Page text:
Fire and water
Top priorities include treatments to make forests healthier and more resilient to forest fires through thinning and prescribed burning and securing funding to support these actions. The plan would aim to restore floodplains, provide fish habitat, and encourage more beavers to help store water.
The plan calls for an expansion of the Firewise principles to protect homes from forest fires. He advocates a reduction in home insurance costs for houses benefiting from these protections.
To ensure an adequate water supply, the plan includes water meters, ensuring that there is enough water for cities and making municipal water connections affordable.
Some strategies address multiple concerns. Plans to create more trails to connect towns and provide a safe way for people to get around and children to get to school would also provide opportunities for recreation nearby, reducing travel until the beginning of the years. trails.
The plan recognizes the importance of recreation for physical and mental health. One proposal is for an indoor recreation center that would provide recreational opportunities all year round, including in hot weather and when the air quality is poor due to smoke.
Plans to strengthen the local economy include barter support, loan programs for tools and other equipment, and education in equipment repair and reuse. He emphasizes the importance of buying local.
The plan contains many strategies to help farmers adapt and prosper. These include a fund to provide grants to help farmers secure improved seeds or breeders, protection from hot sun and wind, soil amendments, and finding ways to expand the crop. local market for food and other produce grown in the Methow.
The plan also calls for funding to help farmers acquire more efficient irrigation systems to conserve water and supports legislative actions to maintain water rights in the valley.
Other sections focus on preparedness for natural disasters and emergencies.
The team hopes these hyper-local actions will expand into a regional effort involving additional local organizations and governments, which ultimately translates into legislation and funding.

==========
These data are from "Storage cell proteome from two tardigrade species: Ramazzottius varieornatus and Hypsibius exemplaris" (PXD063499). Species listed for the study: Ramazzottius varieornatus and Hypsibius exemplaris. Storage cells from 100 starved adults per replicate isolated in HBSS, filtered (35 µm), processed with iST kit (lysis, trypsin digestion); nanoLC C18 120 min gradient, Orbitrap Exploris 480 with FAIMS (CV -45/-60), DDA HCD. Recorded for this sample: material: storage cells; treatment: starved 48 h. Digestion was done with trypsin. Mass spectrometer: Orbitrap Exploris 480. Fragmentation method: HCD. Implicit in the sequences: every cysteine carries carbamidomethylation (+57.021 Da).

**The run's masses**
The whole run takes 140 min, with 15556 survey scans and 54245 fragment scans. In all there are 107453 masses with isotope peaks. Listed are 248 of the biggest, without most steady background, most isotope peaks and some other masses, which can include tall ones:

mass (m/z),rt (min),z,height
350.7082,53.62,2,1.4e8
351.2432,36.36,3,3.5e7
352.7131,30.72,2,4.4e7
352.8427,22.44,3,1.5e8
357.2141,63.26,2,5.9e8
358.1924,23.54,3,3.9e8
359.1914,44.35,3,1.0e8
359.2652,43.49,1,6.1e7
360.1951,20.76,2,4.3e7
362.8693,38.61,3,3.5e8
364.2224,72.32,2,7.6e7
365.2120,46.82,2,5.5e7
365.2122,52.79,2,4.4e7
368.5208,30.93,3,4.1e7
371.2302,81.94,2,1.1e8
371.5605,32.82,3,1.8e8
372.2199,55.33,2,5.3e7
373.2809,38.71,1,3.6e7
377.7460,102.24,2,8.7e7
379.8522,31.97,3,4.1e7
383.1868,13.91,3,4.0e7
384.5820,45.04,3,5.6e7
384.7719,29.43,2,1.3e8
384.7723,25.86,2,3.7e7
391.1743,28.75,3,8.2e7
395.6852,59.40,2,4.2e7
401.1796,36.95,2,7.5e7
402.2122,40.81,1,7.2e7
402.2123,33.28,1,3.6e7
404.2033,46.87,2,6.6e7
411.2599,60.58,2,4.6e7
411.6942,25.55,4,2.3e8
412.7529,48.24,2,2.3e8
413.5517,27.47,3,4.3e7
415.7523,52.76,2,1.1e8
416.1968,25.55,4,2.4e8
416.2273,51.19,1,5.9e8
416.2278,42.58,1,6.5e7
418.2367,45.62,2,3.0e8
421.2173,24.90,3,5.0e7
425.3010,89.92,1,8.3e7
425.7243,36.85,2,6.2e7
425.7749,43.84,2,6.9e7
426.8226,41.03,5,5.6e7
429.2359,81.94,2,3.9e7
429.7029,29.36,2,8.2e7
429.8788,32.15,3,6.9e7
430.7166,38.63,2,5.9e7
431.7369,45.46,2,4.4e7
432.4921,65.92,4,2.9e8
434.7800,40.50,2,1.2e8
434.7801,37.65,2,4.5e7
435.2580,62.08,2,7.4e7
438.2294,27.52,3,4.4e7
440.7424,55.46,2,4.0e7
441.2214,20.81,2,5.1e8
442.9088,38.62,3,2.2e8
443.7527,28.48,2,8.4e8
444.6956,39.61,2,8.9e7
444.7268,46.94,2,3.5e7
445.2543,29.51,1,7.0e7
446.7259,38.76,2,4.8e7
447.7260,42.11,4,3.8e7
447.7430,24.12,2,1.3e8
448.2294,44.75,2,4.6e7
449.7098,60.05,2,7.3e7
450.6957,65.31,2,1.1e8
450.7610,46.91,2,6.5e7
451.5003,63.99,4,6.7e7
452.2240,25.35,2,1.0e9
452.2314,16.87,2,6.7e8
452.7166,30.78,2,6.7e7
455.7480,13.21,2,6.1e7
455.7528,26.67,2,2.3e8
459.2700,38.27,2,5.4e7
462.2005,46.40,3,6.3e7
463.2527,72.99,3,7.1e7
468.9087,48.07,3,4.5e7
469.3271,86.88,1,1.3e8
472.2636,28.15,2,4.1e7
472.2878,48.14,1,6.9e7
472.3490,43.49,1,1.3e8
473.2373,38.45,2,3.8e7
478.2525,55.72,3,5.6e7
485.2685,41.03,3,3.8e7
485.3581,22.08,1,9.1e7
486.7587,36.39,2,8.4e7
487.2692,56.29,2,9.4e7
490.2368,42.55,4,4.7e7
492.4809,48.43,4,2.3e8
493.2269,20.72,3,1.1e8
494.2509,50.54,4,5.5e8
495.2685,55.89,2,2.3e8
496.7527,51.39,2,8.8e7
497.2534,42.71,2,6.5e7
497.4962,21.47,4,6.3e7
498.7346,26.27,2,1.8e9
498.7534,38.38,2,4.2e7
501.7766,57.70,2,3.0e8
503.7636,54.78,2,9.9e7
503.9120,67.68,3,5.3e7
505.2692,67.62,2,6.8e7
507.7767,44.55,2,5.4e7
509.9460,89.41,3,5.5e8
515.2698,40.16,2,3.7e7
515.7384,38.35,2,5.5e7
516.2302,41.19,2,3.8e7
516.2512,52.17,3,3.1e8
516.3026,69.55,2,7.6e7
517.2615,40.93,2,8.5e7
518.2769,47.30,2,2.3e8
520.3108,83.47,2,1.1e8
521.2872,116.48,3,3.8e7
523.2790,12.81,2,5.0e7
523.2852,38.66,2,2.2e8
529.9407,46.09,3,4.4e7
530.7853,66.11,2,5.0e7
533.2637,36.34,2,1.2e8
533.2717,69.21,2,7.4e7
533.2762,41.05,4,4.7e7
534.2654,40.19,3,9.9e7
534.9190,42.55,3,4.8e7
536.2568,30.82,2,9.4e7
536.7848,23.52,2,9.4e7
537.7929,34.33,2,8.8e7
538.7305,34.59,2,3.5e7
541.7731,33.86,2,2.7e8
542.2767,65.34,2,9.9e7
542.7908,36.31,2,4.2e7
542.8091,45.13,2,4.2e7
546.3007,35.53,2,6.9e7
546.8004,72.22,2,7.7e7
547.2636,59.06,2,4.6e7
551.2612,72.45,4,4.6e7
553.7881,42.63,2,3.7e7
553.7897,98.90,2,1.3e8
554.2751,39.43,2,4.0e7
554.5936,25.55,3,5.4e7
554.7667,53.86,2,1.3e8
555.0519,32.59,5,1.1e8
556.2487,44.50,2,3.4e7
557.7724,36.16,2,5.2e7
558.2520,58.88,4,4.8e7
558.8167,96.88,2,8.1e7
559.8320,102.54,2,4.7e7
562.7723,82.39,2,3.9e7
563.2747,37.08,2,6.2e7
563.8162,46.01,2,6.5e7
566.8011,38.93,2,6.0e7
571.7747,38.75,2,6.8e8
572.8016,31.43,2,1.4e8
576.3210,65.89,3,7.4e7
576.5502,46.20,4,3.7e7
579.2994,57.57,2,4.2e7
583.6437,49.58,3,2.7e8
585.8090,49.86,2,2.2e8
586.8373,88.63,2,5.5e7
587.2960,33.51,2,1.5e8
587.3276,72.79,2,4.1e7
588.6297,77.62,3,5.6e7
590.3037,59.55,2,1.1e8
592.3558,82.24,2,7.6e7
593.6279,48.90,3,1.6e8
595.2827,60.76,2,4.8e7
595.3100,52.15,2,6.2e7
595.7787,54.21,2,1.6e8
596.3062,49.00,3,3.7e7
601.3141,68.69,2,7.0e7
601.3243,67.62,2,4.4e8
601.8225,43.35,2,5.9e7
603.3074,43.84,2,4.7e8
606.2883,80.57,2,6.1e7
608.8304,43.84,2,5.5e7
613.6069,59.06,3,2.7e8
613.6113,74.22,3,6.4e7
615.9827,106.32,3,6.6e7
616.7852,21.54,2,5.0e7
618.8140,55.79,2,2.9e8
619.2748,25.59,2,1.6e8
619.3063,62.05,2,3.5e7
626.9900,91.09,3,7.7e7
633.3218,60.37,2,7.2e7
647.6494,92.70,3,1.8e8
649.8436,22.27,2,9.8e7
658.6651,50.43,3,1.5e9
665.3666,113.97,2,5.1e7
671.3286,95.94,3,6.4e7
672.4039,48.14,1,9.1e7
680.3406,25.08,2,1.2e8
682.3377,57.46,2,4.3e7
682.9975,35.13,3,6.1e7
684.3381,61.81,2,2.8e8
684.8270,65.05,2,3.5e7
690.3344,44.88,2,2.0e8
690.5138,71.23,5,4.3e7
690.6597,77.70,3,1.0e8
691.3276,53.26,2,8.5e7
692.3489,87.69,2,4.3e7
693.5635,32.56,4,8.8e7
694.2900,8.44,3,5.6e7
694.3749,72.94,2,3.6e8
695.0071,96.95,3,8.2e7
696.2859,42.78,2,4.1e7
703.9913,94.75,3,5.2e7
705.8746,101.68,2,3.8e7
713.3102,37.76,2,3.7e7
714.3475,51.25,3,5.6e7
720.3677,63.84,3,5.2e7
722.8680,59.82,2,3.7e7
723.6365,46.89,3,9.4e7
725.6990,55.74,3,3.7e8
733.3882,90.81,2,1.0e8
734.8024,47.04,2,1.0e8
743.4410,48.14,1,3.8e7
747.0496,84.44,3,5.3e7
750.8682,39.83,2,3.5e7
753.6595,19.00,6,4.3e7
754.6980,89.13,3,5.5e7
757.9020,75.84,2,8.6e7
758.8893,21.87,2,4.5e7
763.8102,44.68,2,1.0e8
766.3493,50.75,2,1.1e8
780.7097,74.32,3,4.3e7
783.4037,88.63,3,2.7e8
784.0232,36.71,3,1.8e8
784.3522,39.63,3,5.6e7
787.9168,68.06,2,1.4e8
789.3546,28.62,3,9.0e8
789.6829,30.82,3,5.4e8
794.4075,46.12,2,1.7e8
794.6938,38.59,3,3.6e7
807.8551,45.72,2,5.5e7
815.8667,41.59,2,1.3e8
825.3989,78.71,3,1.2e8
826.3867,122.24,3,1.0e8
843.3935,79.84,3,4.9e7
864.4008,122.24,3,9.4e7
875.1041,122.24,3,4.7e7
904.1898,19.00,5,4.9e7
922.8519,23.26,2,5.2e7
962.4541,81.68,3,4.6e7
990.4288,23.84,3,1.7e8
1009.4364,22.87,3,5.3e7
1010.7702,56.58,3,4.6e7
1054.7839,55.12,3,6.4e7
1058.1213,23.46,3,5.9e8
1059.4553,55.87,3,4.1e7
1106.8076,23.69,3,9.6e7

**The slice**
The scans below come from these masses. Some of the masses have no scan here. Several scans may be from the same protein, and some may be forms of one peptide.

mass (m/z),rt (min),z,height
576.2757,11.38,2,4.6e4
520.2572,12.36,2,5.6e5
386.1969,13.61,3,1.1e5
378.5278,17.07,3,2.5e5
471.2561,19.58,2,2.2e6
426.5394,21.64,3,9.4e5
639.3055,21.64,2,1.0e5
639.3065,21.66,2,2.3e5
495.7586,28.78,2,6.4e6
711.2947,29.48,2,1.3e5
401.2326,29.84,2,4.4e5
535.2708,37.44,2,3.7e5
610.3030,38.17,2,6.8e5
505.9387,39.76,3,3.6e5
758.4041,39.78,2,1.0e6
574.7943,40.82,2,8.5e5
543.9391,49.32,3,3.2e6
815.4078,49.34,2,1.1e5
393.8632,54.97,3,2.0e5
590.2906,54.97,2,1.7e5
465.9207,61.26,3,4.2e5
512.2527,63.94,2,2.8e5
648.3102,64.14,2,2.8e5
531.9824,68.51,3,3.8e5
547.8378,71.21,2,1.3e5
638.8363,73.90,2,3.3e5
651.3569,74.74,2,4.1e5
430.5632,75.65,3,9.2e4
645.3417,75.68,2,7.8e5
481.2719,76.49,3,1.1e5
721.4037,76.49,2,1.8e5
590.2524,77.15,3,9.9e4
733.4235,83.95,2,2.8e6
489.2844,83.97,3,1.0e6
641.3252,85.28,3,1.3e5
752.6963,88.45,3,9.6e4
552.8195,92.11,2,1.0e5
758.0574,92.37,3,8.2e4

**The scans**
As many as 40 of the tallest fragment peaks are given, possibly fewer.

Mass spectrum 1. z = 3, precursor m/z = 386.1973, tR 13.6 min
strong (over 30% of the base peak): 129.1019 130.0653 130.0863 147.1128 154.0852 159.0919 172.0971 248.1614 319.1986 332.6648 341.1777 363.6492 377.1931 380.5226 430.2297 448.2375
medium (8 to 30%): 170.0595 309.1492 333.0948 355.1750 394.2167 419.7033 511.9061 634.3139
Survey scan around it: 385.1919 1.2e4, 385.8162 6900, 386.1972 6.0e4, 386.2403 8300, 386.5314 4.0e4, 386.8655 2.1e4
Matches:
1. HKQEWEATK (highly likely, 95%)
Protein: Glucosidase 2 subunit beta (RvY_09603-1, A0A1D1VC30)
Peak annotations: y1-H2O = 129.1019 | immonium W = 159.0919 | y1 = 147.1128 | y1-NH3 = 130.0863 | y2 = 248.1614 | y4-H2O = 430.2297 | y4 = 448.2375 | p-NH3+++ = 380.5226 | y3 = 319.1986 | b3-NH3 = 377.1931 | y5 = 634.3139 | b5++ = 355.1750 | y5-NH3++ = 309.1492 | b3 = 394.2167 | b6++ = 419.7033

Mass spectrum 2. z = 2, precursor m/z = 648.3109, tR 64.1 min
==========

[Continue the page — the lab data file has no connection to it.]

A local problem
Resilient Methow showcased the plan at several events last week – at a meeting of the planning and implementation teams and at the Twisp Art Walk on Saturday.
We often hear about climate change and “global warming,” wrote climate justice advocate KC Golden – and a speaker on the art walk – in the plan’s introduction. But the challenge is also very local.
“We are causing the problem locally, with our choice of transportation and energy systems. We are feeling the impacts locally, as we know all too well here in the Methow, and those impacts hit our most vulnerable neighbors the hardest, ”Golden wrote. As a result, many of the solutions are local, based on practical steps we take in our daily lives.
Many cities have prepared plans to ensure their resilience in a changing climate, but virtually all of them were created by a municipality or other official body. Although Resilient Methow has adopted some of these strategies and approaches, the Methow plan is the only one created solely by a community group, said Jasmine Minbashian, executive director of the Methow Valley Citizens Council, which convened the climate task force there. two years ago. These local roots mean the plan benefits from invaluable knowledge and awareness of our challenges, she said.
The plan will evolve as progress is made and the community learns more about what is needed.
For more information or to get involved
Check out resiliencemethow.org, where you can read the plan and summary and sign up to receive updates. You can also volunteer to help.
To obtain a hard copy of the plan, contact Riverside Printing & Design at 996-3816.